One year after, although the most immediate needs are being addressed, many tens of thousands of people still require ongoing assistance.

One year after, although the most immediate needs are being addressed, many tens of thousands of people still require ongoing assistance.

One year on from Cylcone Nargis which took the lives of more than 140,000people and left more than two million people without homes, the Caritas network continues to bring dignity to those affected.

Caritas has supplied over 100,000 people with basic food staples, around 40,000 people with non food items such as blankets and mosquito nets and thousands of other families with household hygiene and sanitation kits.

Yangon’s Archbishop Charles Bo, leading the local response, says the Church’s greatest achievement has been its ability to provide support to the most vulnerable people affected by the cyclone.

“Our intervention is targeted to the villages and places neglected by others. Our flexibility has been our strength.”

Archbishop Bo, thanked the world and particularly the Catholic community who have given so generously to support the people of Myanmar (Burma) in their moment of need but impelled them not to forget those affected over the following years it will take to build back what has been lost.

“We have recovered from sadness, confusion and helplessness to joy, charity and hope due to Caritas Internationalis presence,” he said.

“Much remains to be done to revive life in the Cyclone affected delta area.The Church will continue its life saving work for as long as necessary,encouraged by the support of the Caritas Internationalis family.”

Caritas Australia was the facilitating partner for the Caritas confederation.

Rosemary Pikko, Emergencies Coordinator of the National Karuna Office (the localCaritas) says that while the most immediate needs are being addressed, many tens of thousands of people still require ongoing assistance.

“Some people are now still living under tarpaulins and many are struggling to rebuild their livelihoods,” she said.

The scale of the disaster, ongoing difficulties with access to the affected areas, compounded by the shortage of food (due to loss of agriculturalproduction in the rice bowl of the Delta) is affecting more than 5 million people across the country, indicating that although much has been achieved, the work is only beginning.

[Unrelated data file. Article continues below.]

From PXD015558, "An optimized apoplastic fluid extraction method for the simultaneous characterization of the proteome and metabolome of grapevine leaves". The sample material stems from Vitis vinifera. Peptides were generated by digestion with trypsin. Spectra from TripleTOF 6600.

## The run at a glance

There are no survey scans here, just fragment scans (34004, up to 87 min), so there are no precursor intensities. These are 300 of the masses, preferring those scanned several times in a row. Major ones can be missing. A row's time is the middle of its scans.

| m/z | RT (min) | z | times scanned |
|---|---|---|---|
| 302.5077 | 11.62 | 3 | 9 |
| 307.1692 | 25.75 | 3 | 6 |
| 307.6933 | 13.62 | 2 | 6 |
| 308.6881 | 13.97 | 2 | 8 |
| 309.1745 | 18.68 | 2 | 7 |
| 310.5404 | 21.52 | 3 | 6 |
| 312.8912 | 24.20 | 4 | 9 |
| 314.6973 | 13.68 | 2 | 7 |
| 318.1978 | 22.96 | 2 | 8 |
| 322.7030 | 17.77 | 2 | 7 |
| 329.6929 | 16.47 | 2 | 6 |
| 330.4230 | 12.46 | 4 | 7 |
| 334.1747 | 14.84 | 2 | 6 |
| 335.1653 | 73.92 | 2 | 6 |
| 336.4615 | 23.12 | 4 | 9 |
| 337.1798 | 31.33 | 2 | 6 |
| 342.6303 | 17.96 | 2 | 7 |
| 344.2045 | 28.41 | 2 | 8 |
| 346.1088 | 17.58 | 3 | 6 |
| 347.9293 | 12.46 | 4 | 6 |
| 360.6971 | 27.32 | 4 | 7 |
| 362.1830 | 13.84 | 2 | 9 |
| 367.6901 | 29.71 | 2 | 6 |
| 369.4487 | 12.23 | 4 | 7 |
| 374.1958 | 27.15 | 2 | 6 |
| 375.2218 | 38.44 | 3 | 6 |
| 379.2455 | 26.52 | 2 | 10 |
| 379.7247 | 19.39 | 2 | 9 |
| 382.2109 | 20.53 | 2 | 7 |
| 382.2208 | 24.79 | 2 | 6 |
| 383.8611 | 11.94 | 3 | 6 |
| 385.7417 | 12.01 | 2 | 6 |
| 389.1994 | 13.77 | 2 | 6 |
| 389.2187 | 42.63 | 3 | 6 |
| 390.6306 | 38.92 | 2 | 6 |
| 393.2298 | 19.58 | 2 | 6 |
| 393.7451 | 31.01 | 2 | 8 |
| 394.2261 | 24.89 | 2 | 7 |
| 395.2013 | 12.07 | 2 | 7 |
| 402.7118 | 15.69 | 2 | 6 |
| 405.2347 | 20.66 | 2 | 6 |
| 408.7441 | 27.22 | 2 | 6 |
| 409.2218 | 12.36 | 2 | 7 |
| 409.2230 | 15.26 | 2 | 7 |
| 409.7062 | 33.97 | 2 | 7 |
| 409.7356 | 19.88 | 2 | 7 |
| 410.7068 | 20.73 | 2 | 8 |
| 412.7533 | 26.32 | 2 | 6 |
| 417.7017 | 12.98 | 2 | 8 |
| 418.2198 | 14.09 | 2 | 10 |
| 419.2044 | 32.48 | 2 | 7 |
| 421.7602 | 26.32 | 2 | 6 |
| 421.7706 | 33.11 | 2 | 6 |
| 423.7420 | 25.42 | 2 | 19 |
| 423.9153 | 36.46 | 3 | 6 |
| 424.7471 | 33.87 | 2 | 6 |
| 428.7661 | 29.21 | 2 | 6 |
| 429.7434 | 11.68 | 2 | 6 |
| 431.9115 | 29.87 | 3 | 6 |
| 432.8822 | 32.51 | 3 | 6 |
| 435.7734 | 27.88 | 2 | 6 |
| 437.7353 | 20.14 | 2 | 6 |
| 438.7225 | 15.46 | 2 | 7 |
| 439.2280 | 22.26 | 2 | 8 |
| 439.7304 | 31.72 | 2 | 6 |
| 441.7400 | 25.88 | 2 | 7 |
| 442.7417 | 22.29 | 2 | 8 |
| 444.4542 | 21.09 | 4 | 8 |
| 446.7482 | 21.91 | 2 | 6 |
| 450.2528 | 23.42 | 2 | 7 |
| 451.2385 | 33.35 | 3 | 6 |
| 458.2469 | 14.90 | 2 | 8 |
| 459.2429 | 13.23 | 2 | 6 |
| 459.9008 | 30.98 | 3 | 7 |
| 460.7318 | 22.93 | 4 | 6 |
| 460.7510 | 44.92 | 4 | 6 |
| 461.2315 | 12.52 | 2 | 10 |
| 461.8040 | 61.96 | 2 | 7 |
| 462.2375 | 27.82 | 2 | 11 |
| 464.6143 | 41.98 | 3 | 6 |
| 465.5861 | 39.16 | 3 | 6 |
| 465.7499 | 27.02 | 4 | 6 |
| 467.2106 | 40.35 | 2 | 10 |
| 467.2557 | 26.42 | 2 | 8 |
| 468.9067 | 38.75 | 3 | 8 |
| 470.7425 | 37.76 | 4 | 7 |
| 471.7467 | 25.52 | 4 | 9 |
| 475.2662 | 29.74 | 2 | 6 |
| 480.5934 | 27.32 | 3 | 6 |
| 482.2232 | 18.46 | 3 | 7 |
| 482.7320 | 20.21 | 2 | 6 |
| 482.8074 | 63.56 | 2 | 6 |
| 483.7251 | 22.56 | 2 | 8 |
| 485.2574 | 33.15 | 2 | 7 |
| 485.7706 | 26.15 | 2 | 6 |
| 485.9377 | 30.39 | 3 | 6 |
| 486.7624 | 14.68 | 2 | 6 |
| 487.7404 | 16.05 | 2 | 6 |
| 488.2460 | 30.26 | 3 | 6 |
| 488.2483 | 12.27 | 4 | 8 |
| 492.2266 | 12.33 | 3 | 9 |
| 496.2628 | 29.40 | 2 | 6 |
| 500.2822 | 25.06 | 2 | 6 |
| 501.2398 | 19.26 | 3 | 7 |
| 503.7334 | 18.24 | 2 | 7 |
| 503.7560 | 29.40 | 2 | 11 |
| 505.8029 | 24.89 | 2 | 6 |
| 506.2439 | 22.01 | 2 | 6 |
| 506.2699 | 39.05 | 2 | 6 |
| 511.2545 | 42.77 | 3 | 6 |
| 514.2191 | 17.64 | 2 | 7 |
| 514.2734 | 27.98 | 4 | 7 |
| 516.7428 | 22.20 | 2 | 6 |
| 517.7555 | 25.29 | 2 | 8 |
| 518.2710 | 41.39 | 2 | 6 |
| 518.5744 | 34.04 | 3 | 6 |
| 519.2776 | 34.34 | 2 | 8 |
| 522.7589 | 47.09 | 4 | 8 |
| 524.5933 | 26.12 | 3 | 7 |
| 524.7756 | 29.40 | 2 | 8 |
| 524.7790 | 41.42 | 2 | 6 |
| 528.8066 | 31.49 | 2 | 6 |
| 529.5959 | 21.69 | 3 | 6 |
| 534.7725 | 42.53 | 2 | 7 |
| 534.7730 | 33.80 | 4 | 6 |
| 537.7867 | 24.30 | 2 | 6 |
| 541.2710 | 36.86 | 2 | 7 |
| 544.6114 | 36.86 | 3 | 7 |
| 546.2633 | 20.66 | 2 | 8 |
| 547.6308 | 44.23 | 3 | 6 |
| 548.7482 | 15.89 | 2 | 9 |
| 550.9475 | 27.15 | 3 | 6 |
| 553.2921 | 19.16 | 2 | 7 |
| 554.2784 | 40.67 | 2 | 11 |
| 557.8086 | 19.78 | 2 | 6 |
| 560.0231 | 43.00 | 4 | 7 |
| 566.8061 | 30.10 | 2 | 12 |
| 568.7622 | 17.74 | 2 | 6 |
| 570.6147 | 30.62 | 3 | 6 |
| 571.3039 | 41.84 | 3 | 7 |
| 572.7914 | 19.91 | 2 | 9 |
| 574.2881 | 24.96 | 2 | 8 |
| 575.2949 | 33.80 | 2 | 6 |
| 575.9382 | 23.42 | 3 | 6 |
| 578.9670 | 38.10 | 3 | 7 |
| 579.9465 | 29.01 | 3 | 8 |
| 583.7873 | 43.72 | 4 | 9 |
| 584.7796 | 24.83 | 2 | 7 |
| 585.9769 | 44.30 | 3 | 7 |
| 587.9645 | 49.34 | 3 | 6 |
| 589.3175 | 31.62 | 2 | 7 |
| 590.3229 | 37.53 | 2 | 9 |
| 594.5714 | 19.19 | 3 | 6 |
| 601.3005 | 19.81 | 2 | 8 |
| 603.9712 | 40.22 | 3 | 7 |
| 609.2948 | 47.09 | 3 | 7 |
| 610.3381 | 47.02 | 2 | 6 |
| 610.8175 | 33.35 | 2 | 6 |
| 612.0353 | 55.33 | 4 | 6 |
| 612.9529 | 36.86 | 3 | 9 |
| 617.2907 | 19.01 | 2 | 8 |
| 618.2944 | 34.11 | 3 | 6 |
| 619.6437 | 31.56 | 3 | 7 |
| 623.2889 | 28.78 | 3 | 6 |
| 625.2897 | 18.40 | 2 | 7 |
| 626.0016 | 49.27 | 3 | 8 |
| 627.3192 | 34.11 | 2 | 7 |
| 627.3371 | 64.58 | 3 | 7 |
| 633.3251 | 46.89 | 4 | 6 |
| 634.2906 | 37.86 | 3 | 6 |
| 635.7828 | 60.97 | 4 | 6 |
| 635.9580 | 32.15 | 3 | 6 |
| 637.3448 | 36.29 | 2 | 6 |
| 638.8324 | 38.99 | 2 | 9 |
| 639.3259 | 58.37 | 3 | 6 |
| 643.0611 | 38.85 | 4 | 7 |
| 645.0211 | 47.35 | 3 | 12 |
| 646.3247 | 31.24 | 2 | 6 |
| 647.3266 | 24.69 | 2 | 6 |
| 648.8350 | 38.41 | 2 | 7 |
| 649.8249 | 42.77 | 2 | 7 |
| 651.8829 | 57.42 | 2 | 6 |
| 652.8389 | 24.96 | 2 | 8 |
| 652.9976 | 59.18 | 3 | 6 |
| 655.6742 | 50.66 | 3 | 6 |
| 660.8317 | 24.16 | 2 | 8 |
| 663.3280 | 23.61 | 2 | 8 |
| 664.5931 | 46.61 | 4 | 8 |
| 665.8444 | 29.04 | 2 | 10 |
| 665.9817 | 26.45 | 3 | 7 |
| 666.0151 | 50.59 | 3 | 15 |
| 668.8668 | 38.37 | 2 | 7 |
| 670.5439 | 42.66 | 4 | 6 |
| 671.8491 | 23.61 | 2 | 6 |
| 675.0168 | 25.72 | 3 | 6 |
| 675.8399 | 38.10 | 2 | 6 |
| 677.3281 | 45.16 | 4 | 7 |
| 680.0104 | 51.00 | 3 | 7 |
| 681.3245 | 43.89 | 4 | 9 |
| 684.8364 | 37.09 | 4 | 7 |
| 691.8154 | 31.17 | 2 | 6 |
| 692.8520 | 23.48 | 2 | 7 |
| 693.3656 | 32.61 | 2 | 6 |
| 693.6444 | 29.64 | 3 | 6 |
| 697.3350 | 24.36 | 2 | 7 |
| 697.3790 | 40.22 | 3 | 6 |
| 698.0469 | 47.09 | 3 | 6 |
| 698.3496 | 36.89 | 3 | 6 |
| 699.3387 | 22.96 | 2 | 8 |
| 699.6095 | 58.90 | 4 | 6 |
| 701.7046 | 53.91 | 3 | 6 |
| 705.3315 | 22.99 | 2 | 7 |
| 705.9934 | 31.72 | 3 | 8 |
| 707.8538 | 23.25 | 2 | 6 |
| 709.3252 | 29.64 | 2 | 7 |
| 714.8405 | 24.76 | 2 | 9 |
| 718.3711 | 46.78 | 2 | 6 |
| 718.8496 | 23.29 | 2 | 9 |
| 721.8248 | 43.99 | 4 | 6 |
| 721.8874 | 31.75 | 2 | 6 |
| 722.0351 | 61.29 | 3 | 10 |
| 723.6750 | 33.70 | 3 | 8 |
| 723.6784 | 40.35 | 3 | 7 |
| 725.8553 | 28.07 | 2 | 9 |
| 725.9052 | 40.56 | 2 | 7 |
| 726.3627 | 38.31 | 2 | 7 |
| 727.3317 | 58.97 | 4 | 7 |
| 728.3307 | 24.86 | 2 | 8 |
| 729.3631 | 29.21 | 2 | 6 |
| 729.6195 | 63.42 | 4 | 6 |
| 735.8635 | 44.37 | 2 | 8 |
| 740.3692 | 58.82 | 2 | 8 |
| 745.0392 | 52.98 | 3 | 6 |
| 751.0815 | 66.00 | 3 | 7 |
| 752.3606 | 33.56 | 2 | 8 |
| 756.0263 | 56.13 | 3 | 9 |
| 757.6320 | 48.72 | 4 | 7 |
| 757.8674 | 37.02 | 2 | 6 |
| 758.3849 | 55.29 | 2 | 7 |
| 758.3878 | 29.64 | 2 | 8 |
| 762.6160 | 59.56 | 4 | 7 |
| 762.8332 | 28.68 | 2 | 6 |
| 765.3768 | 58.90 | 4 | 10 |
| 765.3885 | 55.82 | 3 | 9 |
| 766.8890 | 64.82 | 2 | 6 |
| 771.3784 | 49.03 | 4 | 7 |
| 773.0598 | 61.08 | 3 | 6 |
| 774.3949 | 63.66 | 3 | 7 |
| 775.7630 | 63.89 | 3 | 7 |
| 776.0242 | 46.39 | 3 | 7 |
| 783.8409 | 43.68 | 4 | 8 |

In the delta, more than 50% of affected farming families do not have the productive assets they had before the cyclone (livestock, seed-stock, home gardens and access to arable land) and up to 75% of fisher-folk are yet to replace lost boats and nets. Many families still live in make-shift shelters,and will once again be exposed to the wind and rain this coming rainy season.

The current phase of the Caritas-supported Nargis response is focused on increasing the output of small-scale farming anddeveloping small businesses and micro- enterprises through promoting revolving agricultural loans, rice seed banks and cattle banks,improving markets and market access and the development of cooperatives.

Caritas is also focusing on supporting disaster prevention and preparedness programs in villages and building the capacity of the local network to prepare for future disasters.

Through its work Caritas is bringing hope and dignity to those still suffering the consequences of the cyclone.

“Now when I meet affected people many of them are able to stand by themselves,” Rosemary said.

“The villagers have told us that they have more family spirit for their communities than before, they don’t just think of their own family but try to help each other.”

Caritas, with its extensive web of volunteers and supporters throughout the country is well placed to continue its life saving work but more resources are urgently needed tosupport this network.

Archbishop Bo said “To all of you who stood with our people, our hearts express a deep sense of gratitude.”